Does the utility industry have the financial strength sufficient to meet the combined challenges of: (1) sharply increasing and highly volatile fuel and purchased-power costs; (2) significant...
Bipartisan Energy Politics? 105th Congress Takes on Electric Restructuring in Earnest
Johnston, whose Senate sting and Energy Policy Act experience have given him a 24-year perspective of energy, says the issues haven't even been thought out yet. ACE, which calls for a transition to a wholesale market with open-access transmission, is positioning itself as a friend of the residential consumer. To extend competition to the retail market, the group calls on federal legislators to clarify jurisdiction, provide for reciprocity and ensure that stranded costs and recovered, among other guarantees.
"That's the job we have, to educate the Congress on what the real interests are and what the real economics of this thing are," Johnston says. "It's a vast educational job.
"We think we know more about the answers that anybody since we're the big utilities."
One issue still has ACE stumped, the former senator admits: "We haven't solved the question of how to grant that residential consumer his fair share of the pie. We're dedicated to doing that ... because we're going to end up being his provider of last resort."
He says ACE will try to get cooperatives on its side, as they also are weighed down with stranded costs. Johnston has told industrial users that he doesn't think they'll get competition without taking care of stranded costs.
People in the industry ought to realize "competition is a good thing properly arrived at, and they simply cannot break the utilities in the process," the ACE strategist says. "I mean the country won't allow for that. It's nice to say, 'Well, they made some bad investments, so let them go down the drain.' But when you really examine it, first of all the investments were prudent at the time they made them. If you let them go down the drain, it has terrible economic effects, especially on residential consumers."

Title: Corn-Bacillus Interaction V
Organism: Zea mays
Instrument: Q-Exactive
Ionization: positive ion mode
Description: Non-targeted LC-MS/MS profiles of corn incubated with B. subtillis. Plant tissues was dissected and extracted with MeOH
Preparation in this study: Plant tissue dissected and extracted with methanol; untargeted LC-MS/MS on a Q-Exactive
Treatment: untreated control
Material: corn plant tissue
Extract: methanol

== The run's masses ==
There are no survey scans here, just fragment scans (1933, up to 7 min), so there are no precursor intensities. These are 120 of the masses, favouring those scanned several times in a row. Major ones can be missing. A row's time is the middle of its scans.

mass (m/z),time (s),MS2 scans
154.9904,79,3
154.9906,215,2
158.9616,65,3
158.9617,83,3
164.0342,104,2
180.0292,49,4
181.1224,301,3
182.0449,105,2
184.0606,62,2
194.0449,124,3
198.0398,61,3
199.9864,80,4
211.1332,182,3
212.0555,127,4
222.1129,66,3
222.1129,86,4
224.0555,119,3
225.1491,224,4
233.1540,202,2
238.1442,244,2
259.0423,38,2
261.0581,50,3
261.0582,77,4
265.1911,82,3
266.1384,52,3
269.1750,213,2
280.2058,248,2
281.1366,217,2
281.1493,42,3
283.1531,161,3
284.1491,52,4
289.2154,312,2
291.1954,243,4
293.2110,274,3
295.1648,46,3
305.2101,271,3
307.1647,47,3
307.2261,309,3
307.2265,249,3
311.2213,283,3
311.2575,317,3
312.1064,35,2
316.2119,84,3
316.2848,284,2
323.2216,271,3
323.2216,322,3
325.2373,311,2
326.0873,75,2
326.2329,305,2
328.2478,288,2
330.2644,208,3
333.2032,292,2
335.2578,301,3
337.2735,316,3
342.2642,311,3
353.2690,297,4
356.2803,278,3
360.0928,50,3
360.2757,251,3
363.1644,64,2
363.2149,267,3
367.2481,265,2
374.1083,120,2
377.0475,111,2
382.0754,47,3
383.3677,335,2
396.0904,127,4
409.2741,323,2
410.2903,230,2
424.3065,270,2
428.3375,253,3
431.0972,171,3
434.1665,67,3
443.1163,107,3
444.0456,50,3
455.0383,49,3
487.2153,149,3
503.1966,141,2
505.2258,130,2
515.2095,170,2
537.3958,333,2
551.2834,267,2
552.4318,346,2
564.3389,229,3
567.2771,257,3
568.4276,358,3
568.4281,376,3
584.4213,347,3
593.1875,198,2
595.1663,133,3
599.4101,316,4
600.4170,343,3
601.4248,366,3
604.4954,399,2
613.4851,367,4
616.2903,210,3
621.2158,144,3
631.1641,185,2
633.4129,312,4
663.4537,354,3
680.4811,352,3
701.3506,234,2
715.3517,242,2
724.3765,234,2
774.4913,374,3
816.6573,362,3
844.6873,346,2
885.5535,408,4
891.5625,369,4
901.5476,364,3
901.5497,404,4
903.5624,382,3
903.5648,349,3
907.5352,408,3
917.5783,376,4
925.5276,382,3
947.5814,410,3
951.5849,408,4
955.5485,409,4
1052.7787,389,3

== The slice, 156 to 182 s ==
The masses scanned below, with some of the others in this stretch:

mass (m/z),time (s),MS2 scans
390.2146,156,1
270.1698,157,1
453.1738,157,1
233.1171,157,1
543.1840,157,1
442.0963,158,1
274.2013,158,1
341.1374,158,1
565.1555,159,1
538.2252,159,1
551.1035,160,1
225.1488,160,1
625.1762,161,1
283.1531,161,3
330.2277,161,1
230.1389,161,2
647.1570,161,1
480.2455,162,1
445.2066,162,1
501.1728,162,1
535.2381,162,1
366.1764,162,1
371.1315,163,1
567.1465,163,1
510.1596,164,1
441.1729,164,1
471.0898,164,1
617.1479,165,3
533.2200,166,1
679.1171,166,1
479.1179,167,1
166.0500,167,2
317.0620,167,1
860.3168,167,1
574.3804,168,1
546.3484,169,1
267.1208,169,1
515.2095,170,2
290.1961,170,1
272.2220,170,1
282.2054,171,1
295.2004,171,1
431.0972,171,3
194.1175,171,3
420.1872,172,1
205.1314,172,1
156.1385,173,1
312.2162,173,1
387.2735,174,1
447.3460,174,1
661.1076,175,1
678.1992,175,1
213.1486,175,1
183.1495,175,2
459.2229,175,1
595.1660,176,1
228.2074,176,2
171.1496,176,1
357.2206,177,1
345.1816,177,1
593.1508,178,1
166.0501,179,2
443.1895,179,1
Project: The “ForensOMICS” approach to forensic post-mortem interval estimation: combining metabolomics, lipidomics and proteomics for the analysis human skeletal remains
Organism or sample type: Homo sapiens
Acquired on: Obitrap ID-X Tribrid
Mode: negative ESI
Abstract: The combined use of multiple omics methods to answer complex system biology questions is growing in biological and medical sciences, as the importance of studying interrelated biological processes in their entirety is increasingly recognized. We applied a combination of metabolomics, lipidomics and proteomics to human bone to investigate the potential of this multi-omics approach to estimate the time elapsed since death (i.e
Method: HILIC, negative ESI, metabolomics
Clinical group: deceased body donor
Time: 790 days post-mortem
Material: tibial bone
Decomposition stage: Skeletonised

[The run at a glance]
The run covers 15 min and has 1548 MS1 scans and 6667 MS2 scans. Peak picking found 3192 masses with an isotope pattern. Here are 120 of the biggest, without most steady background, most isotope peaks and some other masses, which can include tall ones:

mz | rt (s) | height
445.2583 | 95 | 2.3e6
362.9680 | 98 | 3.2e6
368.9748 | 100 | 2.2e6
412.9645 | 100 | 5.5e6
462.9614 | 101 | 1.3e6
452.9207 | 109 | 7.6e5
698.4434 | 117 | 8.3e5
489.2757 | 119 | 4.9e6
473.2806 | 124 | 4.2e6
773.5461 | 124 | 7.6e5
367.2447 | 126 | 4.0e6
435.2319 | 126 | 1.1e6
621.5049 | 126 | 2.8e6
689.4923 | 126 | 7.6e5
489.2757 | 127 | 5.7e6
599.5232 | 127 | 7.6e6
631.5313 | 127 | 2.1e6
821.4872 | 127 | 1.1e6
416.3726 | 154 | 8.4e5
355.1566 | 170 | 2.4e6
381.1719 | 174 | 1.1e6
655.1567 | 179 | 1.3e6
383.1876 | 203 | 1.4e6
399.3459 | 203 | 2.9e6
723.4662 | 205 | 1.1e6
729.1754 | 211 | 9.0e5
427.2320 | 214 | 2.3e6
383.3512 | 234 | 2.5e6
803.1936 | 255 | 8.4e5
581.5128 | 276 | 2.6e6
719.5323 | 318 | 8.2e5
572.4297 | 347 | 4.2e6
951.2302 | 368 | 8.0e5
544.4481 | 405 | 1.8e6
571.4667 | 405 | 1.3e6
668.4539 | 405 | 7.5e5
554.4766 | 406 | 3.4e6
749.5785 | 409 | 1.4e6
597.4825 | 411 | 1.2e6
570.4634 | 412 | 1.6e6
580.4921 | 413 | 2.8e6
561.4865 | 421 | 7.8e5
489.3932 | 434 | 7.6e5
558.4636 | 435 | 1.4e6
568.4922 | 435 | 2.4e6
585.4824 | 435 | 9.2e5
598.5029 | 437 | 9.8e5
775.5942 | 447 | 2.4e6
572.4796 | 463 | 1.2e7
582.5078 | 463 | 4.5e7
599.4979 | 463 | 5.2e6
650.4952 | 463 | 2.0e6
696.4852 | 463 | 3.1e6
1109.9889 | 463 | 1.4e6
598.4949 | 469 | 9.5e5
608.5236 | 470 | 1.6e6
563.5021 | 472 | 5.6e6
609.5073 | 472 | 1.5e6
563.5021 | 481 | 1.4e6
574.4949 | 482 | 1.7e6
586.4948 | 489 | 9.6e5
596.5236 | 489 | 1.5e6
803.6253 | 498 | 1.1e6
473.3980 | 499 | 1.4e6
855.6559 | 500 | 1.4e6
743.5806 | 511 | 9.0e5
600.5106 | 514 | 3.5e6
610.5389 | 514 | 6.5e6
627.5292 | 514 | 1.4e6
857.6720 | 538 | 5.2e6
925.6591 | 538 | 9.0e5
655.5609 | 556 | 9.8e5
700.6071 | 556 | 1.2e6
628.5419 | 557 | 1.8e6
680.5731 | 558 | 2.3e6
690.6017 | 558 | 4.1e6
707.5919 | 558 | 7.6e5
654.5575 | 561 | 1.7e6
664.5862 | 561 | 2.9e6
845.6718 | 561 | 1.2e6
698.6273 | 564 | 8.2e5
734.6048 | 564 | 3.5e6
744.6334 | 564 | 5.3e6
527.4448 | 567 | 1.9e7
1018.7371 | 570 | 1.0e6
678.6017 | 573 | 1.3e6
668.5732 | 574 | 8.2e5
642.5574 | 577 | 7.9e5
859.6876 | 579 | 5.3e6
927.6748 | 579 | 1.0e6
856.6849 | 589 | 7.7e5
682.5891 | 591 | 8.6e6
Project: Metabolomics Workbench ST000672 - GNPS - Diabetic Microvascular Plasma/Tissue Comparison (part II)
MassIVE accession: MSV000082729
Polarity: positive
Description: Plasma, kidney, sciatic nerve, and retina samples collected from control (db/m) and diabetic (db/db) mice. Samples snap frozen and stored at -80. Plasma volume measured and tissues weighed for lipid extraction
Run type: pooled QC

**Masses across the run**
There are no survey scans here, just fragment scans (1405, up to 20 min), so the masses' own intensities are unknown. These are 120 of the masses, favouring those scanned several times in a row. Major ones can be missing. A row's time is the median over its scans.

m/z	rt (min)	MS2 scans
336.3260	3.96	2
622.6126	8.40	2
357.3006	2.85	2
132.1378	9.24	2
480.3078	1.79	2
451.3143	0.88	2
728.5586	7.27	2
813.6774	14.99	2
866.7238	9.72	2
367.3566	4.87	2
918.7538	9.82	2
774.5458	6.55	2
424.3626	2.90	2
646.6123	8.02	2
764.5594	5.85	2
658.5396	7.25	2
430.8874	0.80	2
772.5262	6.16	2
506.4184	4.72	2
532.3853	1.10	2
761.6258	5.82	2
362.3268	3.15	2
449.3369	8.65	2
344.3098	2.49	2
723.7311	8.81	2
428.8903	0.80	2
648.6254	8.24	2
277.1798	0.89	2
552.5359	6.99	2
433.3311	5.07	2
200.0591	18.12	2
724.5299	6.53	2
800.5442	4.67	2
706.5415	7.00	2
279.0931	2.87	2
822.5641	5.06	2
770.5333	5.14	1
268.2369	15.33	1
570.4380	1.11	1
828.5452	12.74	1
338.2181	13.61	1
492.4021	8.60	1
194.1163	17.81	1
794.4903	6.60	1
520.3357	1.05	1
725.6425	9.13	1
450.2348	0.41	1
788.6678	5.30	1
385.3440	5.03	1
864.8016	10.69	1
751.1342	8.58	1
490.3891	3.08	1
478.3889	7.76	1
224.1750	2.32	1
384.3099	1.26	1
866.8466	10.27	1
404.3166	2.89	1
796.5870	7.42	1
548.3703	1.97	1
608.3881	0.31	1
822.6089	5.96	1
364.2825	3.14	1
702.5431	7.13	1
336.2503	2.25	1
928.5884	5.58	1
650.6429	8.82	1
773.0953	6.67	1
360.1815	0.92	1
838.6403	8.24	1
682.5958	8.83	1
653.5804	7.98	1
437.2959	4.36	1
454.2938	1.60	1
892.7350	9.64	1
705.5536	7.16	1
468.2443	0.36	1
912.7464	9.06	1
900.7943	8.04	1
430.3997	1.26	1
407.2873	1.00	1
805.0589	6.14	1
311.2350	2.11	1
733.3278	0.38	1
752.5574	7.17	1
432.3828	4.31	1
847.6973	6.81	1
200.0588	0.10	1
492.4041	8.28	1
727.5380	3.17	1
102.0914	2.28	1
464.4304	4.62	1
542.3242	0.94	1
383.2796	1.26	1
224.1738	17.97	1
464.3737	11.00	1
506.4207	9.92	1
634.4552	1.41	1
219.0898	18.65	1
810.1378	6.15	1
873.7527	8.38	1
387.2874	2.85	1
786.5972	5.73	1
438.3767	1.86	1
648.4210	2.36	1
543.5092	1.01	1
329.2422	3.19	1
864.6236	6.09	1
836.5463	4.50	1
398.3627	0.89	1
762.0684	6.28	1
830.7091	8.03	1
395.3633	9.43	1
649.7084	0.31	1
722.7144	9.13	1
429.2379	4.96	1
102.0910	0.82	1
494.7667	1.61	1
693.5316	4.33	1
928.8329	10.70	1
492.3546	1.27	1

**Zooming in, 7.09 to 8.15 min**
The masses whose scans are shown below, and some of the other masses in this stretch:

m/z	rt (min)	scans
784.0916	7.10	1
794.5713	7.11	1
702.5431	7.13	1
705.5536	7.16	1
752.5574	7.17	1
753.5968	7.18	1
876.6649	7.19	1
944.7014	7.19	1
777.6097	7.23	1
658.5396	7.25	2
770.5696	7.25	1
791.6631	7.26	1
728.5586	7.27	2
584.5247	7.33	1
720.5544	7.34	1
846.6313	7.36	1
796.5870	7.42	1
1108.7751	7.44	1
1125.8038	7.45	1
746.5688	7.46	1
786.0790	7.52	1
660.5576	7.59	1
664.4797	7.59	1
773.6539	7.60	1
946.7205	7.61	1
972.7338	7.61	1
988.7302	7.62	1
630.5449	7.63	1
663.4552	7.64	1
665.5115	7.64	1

"Bankruptcy" is what he's implying. It's a word being used frequently by utilities these days, especially those faced with restructuring mandates in New Hampshire.
Murkowski, too, is concerned about bankruptcy utilities.
But Irwin A. "Sonny" Popowsky, president of the National Association of State Utility Consumer Advocates, insists that NASUCA members don't want stranded costs recovered 100 percent. He met with a Bumpers aide and DOE officials early in the year.
"Any federal legislation that mandates stranded-cost recovery is a bad deal for consumers, because I think that we don't need a federal mandate to have retail choice in the first place," says Popowsky. "I think we can convince Congress that's a bad idea. If the utilities are able to claim a constitutional or a federal statutory right to recover 100 percent of stranded costs, then there may not be much point in going forward. But I also believe that regional differences could derail it."
Some issues are a natural for a federal solution, such as those on the environmental front. "In Pennsylvania you can't pass a law that says you can't burn dirty coal in Ohio," Popowsky says.
"I think what Congress and the Administration are going to do is to outline key policy areas that need to be addressed to restructure